Estrogen Exposure

Lifetime endogenous estrogen exposure (EEE) was calculated after the methods of Fox, Berzuini, and Knapp[10] using the reproductive window (menopausal age minus age of menarche), minus total duration of breastfeeding. If no breastfeeding was reported for parous women, 1.5 months were subtracted per pregnancy to account for mean ovulatory regulation time.[28] Exogenous estrogen exposure was generated using duration of HT (independent of dosage) at each wave and treated as a time-varying variable. In addition, type of HT was coded (none; opposed [ie, estrogen compounds that include progesterone]; unopposed [estrogen alone]) as well as the timing of first use of HT expressed in years. HT timing relative to menopause was then transformed into a categorical variable a priori to include those who did not take HT (no HT; continuous or within 1 y of menopause; between 1 and 5 y of menopause; 6 y or more after menopause).

Additional Covariates

Covariates tested in statistical models were guided by previous research on variables that potentially affect both estrogen (or its effects) and cognition in late-life. These included age, level of formal education, APOE genotype (number of E4 alleles), body mass index (BMI),[29] physical exercise,[30] overall health,[3] and depression status.[31] BMI at wave 1 was based on self-reported height and weight and calculated using the formula kg/m2. Physical activity was categorized by the recommendations for older adults provided by American College of Sports Medicine and American Heart Association (ACSM; AHA)[32] using metabolic equivalent (MET) transformations of various physical activities.[33] Designations of "sedentary" (no physical activity reported), "light" (<450 MET-min/wk), "moderate" (450–750 MET-min/wk), and "vigorous" (>750 MET-min/wk) were assigned to the data depending on the frequency and duration of physical activity. Physical activity data were not collected in wave 2; therefore wave 1 data were carried forward to ensure that all available cases were included in analyses. Overall health was ascertained by asking participants to rate their health on the day of the interview as either "excellent," "good," "fair," or "poor." Depression status was assessed with the Diagnostic Interview Schedule (DIS) of the DSM-III-R[24] and was categorized as "no current depressive episode/no current depression medication use," "no depressive episode/with depression medication use," "minor depression," and "major depression."[34]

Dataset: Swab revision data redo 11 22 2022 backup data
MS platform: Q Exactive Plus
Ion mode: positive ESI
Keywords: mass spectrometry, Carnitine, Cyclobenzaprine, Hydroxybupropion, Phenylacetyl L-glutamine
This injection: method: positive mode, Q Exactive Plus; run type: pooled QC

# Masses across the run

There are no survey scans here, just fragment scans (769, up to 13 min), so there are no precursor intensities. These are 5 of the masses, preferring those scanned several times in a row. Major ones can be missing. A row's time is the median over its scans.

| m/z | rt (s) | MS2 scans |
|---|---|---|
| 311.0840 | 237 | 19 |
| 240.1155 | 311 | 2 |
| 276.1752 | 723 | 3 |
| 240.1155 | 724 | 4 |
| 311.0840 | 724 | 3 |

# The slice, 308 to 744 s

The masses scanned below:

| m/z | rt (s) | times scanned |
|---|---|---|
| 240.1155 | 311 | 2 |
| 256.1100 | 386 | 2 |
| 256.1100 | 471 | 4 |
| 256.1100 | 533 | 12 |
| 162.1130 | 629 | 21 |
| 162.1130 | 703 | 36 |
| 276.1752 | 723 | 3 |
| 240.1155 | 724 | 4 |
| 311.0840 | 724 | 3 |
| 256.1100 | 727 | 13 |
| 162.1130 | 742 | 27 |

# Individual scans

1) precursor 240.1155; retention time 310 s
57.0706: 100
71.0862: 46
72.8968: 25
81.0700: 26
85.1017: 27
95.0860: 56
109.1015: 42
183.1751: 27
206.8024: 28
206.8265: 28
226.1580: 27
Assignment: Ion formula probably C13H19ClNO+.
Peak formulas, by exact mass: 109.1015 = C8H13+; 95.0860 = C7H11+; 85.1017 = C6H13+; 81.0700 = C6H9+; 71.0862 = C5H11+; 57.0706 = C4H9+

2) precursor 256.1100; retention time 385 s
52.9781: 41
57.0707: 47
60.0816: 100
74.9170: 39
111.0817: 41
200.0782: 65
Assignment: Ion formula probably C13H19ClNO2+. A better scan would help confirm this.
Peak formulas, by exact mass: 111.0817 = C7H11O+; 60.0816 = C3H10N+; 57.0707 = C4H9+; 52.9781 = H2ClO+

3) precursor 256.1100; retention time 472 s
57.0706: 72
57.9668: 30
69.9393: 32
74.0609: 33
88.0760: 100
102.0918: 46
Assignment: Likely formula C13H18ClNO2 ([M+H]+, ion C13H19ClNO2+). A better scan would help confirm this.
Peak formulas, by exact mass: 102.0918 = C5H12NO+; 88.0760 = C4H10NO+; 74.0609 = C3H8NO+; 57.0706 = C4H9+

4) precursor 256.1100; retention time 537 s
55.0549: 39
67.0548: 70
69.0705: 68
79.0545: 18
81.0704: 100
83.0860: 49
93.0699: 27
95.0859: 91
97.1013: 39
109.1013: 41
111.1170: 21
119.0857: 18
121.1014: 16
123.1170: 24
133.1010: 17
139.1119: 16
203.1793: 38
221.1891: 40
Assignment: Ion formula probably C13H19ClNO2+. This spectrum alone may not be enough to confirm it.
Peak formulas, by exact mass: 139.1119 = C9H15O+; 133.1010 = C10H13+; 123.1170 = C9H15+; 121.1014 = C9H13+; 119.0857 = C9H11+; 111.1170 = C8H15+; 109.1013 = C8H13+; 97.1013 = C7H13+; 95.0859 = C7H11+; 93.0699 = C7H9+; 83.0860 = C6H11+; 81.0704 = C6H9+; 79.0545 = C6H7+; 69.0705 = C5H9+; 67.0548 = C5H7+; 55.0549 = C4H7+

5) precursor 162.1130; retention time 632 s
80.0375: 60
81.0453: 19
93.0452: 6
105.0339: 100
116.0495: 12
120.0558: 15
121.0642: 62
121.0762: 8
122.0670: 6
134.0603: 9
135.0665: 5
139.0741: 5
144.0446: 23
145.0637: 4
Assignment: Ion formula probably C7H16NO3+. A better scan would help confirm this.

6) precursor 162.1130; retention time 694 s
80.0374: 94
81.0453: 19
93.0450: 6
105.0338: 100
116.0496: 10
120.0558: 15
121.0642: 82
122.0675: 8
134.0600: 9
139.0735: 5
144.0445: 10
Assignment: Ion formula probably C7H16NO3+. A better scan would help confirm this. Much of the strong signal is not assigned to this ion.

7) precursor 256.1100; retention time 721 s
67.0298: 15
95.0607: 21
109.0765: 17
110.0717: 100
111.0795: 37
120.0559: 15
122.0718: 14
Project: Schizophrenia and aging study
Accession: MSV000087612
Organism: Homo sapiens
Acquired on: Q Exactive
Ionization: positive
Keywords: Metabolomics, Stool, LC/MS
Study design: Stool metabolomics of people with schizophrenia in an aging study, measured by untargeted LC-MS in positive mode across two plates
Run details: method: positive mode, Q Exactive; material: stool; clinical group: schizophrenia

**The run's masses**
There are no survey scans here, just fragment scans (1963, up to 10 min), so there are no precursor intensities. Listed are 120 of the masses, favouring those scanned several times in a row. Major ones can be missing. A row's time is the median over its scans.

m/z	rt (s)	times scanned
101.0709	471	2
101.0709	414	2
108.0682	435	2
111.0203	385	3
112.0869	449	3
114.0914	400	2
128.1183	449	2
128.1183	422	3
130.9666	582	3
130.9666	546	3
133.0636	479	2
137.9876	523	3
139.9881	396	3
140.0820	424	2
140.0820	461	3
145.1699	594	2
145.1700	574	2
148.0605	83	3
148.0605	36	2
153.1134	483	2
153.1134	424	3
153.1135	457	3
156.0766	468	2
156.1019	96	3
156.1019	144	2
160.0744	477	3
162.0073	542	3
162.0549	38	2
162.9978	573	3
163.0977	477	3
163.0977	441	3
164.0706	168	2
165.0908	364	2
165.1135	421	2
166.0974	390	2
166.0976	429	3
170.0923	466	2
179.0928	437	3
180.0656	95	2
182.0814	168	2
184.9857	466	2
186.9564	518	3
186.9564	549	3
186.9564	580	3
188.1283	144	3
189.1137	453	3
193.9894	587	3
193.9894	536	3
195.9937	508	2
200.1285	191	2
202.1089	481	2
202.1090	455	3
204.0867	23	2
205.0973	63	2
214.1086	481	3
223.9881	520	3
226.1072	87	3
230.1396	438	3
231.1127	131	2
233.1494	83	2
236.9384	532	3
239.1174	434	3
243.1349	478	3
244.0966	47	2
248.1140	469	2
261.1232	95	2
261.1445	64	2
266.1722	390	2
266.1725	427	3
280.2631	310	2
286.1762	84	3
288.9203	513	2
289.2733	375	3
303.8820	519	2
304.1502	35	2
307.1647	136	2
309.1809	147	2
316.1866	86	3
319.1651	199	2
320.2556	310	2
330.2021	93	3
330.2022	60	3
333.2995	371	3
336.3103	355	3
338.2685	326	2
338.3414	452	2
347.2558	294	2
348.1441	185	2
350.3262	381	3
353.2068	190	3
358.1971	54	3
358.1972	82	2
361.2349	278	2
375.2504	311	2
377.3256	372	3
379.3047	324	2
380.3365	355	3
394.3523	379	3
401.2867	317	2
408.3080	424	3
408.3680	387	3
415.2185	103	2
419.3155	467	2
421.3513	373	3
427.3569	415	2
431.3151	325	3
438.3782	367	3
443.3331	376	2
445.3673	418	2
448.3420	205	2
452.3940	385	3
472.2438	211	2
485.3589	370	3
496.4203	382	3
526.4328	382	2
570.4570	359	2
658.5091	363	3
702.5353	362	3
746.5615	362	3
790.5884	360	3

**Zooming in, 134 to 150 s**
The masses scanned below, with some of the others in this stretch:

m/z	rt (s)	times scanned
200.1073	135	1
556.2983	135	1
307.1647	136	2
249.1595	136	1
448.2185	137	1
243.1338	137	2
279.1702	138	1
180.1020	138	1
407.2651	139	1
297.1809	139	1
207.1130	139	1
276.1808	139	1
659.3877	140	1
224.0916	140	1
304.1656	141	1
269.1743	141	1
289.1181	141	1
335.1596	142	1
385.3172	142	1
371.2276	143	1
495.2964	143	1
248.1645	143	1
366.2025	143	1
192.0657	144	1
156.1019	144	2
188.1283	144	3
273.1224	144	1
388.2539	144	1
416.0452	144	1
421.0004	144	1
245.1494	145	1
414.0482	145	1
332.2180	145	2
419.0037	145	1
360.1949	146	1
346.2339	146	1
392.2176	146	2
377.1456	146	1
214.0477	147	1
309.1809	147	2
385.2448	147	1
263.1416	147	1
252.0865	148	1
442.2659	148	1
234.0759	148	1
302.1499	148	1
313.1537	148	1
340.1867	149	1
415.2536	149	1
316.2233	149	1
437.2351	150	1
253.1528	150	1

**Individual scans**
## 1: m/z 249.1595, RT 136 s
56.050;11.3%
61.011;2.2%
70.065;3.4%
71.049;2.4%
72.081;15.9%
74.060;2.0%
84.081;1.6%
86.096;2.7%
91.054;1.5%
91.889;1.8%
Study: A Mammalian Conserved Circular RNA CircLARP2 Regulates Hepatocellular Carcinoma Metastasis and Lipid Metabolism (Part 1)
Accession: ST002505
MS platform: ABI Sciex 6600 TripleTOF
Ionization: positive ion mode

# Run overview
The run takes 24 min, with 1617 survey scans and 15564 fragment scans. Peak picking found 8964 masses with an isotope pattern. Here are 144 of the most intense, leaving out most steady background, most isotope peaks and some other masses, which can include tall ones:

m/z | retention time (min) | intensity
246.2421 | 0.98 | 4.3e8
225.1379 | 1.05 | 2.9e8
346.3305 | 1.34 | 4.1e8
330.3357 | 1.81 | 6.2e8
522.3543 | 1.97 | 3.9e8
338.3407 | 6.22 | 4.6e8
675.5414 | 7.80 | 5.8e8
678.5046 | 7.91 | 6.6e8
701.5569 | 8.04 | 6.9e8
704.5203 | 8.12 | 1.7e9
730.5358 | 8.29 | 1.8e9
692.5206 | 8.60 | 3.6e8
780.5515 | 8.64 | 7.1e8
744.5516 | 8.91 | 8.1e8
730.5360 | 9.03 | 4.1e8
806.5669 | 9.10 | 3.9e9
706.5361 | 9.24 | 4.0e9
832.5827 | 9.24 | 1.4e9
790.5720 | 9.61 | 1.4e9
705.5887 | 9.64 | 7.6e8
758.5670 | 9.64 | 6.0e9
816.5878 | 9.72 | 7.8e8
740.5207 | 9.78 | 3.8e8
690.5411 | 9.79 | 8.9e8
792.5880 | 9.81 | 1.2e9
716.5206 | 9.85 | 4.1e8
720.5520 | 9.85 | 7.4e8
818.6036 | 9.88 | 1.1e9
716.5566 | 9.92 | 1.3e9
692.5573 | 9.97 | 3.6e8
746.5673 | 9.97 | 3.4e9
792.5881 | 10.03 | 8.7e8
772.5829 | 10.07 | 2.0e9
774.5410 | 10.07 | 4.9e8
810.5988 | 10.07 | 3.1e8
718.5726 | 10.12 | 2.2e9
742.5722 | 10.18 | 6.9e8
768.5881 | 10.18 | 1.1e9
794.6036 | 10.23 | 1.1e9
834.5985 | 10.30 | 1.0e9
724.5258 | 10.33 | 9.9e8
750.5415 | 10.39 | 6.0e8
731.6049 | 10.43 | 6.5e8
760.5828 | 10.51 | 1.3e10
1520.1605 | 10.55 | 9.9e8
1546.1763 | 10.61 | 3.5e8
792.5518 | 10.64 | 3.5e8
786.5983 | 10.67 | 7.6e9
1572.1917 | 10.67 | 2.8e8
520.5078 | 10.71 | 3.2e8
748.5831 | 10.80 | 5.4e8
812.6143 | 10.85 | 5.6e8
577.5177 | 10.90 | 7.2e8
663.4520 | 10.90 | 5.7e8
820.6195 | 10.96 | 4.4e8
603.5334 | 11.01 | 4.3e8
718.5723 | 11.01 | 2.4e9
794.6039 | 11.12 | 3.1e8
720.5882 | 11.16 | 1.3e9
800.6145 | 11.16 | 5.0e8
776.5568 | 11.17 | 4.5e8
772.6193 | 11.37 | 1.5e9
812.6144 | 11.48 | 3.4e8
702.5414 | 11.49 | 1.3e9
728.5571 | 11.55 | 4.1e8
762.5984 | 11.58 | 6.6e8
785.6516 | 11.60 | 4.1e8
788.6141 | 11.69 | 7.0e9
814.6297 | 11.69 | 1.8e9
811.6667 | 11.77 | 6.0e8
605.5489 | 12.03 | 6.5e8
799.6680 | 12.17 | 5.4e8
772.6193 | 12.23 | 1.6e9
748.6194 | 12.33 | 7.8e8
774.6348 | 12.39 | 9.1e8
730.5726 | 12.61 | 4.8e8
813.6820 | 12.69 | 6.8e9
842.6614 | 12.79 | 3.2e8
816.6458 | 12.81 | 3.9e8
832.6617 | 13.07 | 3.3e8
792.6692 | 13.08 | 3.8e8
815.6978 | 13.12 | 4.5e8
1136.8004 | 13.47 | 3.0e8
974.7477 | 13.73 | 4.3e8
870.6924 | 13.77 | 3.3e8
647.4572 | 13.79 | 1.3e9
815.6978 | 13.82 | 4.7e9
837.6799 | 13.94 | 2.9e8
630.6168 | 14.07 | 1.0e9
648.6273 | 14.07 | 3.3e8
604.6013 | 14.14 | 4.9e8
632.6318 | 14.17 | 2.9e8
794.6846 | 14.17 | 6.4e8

Statistical Analysis

In addition to providing descriptive statistics for the sample, comparisons for participants included versus excluded in the analyses were made using chi-square tests for categorical variables and independent samples t tests for continuous variables. A series of linear mixed effects models were used to investigate the proposed relationships between lifetime estrogen exposure and cognitive decline. The first model examined EEE; the second model examined EEE and duration of exogenous HT exposure (time varying); the third model examined EEE and type of HT (none, unopposed, opposed); and the fourth model examined EEE and timing of HT initiation relative to menopause. Finally, as a substantial number of participants discontinued HT use between waves 3 and 4 (coinciding with the FDA black box warning),[35] we examined in a subset of participants, any effects of stopping HT use on 3MS scores. For these analyses, a three-level categorical variable was calculated to capture (1) those who used HT continually through wave 3 but discontinued use at wave 4, (2) those who used HT continually through both wave 3 and wave 4, and (3) those who never used HT.

In addition to examining fixed effects, mixed effects models address within-participant correlation and random effects inherent in longitudinal data.[36] Furthermore, these models allow for missing data across time points and do not exclude cases on a list-wise basis. The inclusion of each variable/covariate was examined for improvement in model fit (P < 0.05) by comparing negative two log-likelihood values for nested models. All statistical models employed SPSS version 23.